Historically Speaking

Making sense of it all!

Finagle’s Law

Posted by Elyse Bruce on March 11, 2011

For those who don’t know, Finagle’s Law is this:  “If anything can go wrong, it will go wrong.”  In comparing Finagle’s Law to Murphy’s Law, it’s easy to see that, of the two, Murphy was the optimist.

The term Finagle’s Law was first used by Astounding Science Fiction magazine editor, John W. Campbell, Jr.  He often used the term in his editorials from the 1940s through to 1960s.  However, even though the term Finagle’s Law existed during the same time period as the term Murphy’s Law the public didn’t cotton on to it the way they did with the term Murphy’s Law.

Finagle’s Law was eventually popularized by science fiction author, Larry Niven.  He included references to the dreaded god Finagle and his mad prophet Murphy in a number of his stories and from there, Larry Niven drew attention to Finagle’s Law.

In an episode of Star Trek, Dr. McCoy refers to an alcoholic drink known as the “Finagle’s Folly” which indirectly references Finagle’s Law.

On September 15, 1967 in the Star Trek episode “Amok Time” the following exchange between crew members played out:

STARFLEET [OC]: To Captain, USS Enterprise from Starfleet Sector Nine. Inauguration ceremonies, Altair Six, have been advanced seven solar days. You are ordered to alter your flight plan to accommodate, by order of Komack, Admiral, Starfleet Command. Acknowledge.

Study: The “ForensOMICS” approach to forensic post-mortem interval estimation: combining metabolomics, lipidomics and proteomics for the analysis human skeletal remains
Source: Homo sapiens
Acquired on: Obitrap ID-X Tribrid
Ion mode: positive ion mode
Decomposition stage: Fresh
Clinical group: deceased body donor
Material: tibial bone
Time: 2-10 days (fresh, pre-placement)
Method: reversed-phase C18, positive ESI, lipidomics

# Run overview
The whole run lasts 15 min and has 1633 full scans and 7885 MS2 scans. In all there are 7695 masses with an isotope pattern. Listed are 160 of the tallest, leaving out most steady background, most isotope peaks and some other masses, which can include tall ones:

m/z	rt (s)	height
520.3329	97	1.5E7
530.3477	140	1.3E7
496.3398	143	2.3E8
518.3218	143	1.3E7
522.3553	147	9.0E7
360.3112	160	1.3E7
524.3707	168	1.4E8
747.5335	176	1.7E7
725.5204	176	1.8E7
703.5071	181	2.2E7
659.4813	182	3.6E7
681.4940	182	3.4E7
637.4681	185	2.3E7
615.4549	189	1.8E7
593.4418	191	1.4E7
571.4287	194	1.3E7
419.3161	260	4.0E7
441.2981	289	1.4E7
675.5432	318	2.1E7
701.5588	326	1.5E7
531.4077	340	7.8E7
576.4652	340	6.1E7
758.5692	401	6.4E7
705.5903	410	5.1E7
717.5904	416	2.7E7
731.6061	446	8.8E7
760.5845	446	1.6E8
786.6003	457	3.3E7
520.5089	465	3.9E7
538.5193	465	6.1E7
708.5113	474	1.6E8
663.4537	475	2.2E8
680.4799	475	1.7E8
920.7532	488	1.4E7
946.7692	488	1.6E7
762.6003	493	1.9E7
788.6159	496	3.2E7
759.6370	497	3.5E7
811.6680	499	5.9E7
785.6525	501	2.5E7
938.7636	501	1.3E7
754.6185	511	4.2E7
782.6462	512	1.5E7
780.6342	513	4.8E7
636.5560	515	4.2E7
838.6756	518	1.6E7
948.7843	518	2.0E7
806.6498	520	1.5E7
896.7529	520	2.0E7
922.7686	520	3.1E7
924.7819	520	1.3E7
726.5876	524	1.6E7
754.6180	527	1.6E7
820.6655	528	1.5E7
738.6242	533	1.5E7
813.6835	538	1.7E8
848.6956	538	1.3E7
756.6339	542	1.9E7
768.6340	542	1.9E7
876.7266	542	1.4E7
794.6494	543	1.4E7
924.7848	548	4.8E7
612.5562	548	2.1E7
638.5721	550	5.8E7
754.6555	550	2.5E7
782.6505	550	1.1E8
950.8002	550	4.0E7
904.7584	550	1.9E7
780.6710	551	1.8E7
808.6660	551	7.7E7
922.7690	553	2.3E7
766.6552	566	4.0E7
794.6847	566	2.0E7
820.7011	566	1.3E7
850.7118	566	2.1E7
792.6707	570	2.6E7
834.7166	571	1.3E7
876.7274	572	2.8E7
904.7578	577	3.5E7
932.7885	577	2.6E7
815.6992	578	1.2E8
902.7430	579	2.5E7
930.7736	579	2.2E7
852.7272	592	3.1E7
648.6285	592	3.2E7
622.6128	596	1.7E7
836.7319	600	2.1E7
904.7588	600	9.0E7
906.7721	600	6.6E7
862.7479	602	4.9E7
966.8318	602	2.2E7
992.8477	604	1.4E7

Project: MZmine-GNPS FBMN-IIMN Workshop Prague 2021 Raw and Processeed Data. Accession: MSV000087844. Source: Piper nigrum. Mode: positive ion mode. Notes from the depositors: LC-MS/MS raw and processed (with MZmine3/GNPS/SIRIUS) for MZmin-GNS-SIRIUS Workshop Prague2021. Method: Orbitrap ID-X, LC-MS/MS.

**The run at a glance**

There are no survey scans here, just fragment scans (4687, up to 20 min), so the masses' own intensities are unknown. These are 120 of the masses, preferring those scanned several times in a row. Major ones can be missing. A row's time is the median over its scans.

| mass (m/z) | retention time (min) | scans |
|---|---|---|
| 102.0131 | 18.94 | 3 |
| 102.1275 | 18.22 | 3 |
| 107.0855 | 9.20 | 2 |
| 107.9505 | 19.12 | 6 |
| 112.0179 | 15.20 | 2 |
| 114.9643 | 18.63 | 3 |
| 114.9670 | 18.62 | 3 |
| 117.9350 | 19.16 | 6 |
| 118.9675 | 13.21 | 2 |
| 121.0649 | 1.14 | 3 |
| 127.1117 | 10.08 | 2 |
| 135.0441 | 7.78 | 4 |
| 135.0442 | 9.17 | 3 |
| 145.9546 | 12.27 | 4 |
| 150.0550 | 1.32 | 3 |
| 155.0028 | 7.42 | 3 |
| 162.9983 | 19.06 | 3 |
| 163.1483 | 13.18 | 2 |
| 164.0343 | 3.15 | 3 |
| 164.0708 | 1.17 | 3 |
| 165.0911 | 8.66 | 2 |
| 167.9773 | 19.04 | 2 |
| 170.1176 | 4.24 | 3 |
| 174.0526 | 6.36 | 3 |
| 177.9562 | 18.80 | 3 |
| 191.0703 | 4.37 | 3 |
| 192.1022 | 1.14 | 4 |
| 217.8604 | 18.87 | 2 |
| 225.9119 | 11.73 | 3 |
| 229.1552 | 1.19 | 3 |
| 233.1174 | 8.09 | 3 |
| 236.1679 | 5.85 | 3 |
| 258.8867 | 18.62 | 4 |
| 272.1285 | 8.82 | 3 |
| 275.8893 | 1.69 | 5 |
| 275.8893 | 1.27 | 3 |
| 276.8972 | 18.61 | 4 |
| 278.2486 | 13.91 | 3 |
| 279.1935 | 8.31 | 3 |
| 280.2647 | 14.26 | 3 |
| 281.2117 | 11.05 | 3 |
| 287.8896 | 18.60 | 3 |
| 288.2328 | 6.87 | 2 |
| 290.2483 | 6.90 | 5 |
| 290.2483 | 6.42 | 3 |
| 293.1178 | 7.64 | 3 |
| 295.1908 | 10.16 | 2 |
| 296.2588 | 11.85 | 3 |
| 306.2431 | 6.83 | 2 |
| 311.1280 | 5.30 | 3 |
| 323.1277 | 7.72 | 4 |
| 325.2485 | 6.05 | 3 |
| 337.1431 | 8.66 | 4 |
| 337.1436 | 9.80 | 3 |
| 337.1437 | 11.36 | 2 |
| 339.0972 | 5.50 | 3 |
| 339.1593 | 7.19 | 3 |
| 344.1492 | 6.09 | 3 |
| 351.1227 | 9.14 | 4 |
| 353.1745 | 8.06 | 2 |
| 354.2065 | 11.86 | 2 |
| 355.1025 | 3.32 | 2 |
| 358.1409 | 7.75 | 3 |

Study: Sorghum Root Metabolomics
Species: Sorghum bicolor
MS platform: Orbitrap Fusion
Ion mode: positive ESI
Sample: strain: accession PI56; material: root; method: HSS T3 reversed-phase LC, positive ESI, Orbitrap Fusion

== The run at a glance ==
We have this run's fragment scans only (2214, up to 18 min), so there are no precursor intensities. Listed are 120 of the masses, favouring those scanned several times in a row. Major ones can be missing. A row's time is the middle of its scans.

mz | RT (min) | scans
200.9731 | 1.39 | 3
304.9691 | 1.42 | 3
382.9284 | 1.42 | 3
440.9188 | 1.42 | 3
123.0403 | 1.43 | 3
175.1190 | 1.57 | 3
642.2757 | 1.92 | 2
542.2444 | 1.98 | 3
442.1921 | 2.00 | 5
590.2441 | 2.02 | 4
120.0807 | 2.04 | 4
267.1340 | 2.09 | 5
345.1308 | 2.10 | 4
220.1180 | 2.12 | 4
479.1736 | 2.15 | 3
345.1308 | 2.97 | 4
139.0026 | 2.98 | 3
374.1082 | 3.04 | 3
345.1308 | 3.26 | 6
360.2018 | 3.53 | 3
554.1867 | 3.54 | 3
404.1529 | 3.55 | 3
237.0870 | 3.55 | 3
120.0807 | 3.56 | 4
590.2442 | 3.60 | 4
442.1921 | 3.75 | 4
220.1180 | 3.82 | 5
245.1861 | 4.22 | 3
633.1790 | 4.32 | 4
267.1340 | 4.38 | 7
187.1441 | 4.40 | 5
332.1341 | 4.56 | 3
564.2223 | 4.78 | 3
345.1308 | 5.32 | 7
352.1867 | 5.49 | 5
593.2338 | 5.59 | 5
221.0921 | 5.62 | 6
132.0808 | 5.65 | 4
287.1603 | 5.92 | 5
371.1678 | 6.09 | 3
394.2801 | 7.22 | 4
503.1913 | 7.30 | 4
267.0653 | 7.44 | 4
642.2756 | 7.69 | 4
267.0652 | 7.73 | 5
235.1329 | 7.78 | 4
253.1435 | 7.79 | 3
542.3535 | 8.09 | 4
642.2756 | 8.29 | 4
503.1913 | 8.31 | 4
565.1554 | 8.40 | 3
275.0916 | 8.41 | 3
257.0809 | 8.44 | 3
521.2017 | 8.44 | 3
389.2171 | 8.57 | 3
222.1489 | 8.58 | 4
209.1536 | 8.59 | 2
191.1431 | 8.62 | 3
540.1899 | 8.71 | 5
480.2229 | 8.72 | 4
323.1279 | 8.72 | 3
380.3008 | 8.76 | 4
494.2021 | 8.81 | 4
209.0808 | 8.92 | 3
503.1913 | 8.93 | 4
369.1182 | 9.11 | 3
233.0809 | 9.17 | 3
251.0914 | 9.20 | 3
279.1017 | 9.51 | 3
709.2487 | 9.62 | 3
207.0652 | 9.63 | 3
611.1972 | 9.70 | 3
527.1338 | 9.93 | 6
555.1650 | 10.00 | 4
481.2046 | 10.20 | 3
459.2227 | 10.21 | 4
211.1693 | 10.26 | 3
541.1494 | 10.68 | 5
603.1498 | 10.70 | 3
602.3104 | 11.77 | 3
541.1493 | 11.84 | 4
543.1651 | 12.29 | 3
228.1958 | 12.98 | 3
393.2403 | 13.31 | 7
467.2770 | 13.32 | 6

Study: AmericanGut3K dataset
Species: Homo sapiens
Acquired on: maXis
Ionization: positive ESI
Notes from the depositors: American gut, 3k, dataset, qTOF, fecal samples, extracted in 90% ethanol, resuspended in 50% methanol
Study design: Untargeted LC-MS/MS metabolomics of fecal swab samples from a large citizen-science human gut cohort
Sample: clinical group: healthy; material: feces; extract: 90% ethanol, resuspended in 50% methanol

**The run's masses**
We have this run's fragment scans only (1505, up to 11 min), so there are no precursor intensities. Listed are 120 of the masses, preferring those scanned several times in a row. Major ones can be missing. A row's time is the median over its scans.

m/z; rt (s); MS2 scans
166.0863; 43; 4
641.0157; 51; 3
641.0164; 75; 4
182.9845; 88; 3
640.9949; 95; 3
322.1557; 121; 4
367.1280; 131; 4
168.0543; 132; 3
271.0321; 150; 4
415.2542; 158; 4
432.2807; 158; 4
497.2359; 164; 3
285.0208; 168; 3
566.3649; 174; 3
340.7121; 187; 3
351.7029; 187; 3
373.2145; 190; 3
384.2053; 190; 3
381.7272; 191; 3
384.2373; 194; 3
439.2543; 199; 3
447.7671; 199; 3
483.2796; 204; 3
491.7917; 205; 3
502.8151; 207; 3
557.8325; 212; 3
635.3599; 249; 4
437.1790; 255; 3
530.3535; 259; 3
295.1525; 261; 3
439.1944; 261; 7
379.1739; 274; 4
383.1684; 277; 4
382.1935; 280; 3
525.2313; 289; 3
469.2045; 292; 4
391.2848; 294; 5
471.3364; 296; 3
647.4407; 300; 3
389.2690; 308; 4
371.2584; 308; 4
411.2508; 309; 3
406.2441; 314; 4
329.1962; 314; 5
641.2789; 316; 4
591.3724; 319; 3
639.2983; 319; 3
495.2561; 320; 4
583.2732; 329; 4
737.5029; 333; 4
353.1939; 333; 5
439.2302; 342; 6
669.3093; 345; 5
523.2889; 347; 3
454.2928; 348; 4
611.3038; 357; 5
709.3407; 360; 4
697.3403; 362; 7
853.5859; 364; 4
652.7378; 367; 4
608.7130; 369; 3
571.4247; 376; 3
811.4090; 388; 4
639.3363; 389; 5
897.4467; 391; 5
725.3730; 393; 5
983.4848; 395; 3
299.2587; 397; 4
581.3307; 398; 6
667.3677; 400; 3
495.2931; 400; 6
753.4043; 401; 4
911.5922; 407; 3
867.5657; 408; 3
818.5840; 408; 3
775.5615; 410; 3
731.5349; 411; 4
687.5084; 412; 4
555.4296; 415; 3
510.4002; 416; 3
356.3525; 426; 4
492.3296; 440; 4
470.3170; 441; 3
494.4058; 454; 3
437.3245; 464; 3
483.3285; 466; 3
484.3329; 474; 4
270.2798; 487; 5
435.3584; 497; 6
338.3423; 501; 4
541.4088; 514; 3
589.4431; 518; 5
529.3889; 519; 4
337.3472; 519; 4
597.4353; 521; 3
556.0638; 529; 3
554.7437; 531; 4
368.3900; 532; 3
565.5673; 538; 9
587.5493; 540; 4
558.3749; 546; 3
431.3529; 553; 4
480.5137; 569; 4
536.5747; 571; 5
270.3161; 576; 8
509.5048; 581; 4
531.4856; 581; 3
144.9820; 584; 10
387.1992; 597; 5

KIRK: Lieutenant Uhura, acknowledge that message.

UHURA: Aye, aye, sir.

KIRK: Mister Chekov, compute course and speed necessary for compliance.

CHEKOV: (a bit of a Russian accent) We’ll have to head directly there at warp six, sir. Insufficient time to stop off at Vulcan.

KIRK: Head directly for Altair Six. Sailor’s luck, Mister Spock. Or, as one of Finagle’s Laws puts it, ‘Any home port the ship makes ill be somebody else’s, not mine’. The new president of Altair Six wants to get himself launched a week early, so we have to be there a week early. Don’t worry. I’ll see that you get your leave as soon as we’re finished.

SPOCK: I quite understand, Captain.

The term Finagle’s Law were instrumental in Christopher Stasheff’s books “The Warlock Unlocked” published in 1982 and “St. Vidicon To The Rescue” published in 2005 presented an order of Catholic monk-engineers dedicated to the philosophy of Murphy’s and Finagle’s Laws as well as the philosophy of the Imp of the Perverse.

In reality, Finagle’s Law is responsible for countless storylines in television sitcoms, plays, movies, novels, etc., most especially if they rely heavily on comedy. The odds of something happening as the plot unfolds does not depend on the actual likelihood of it happening.  Instead, the odds of something happening as the plot unfolds depends on the potential for the most disastrous thing happening.   Why would this be? 

It’s because without drama and conflict, there really isn’t any reason for an audience to stick around to watch how it all ends.  This is called the Rule Of Drama that states, “If the potential for conflict is visible, then it will never be passed over.”  Were it not for Finagle’s Law, the Rule of Drama would have a much more difficult time of it all.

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One Response to “Finagle’s Law”

  1. Jeremy Busch said

    Another rule of drama comes from, if I am not mistaken, Anton Chekhov. He stated that if there is a gun somewhere visible in Act 1 of a play, it will be fired sometime later. This is much like the potential for conflict idea mentioned in the post.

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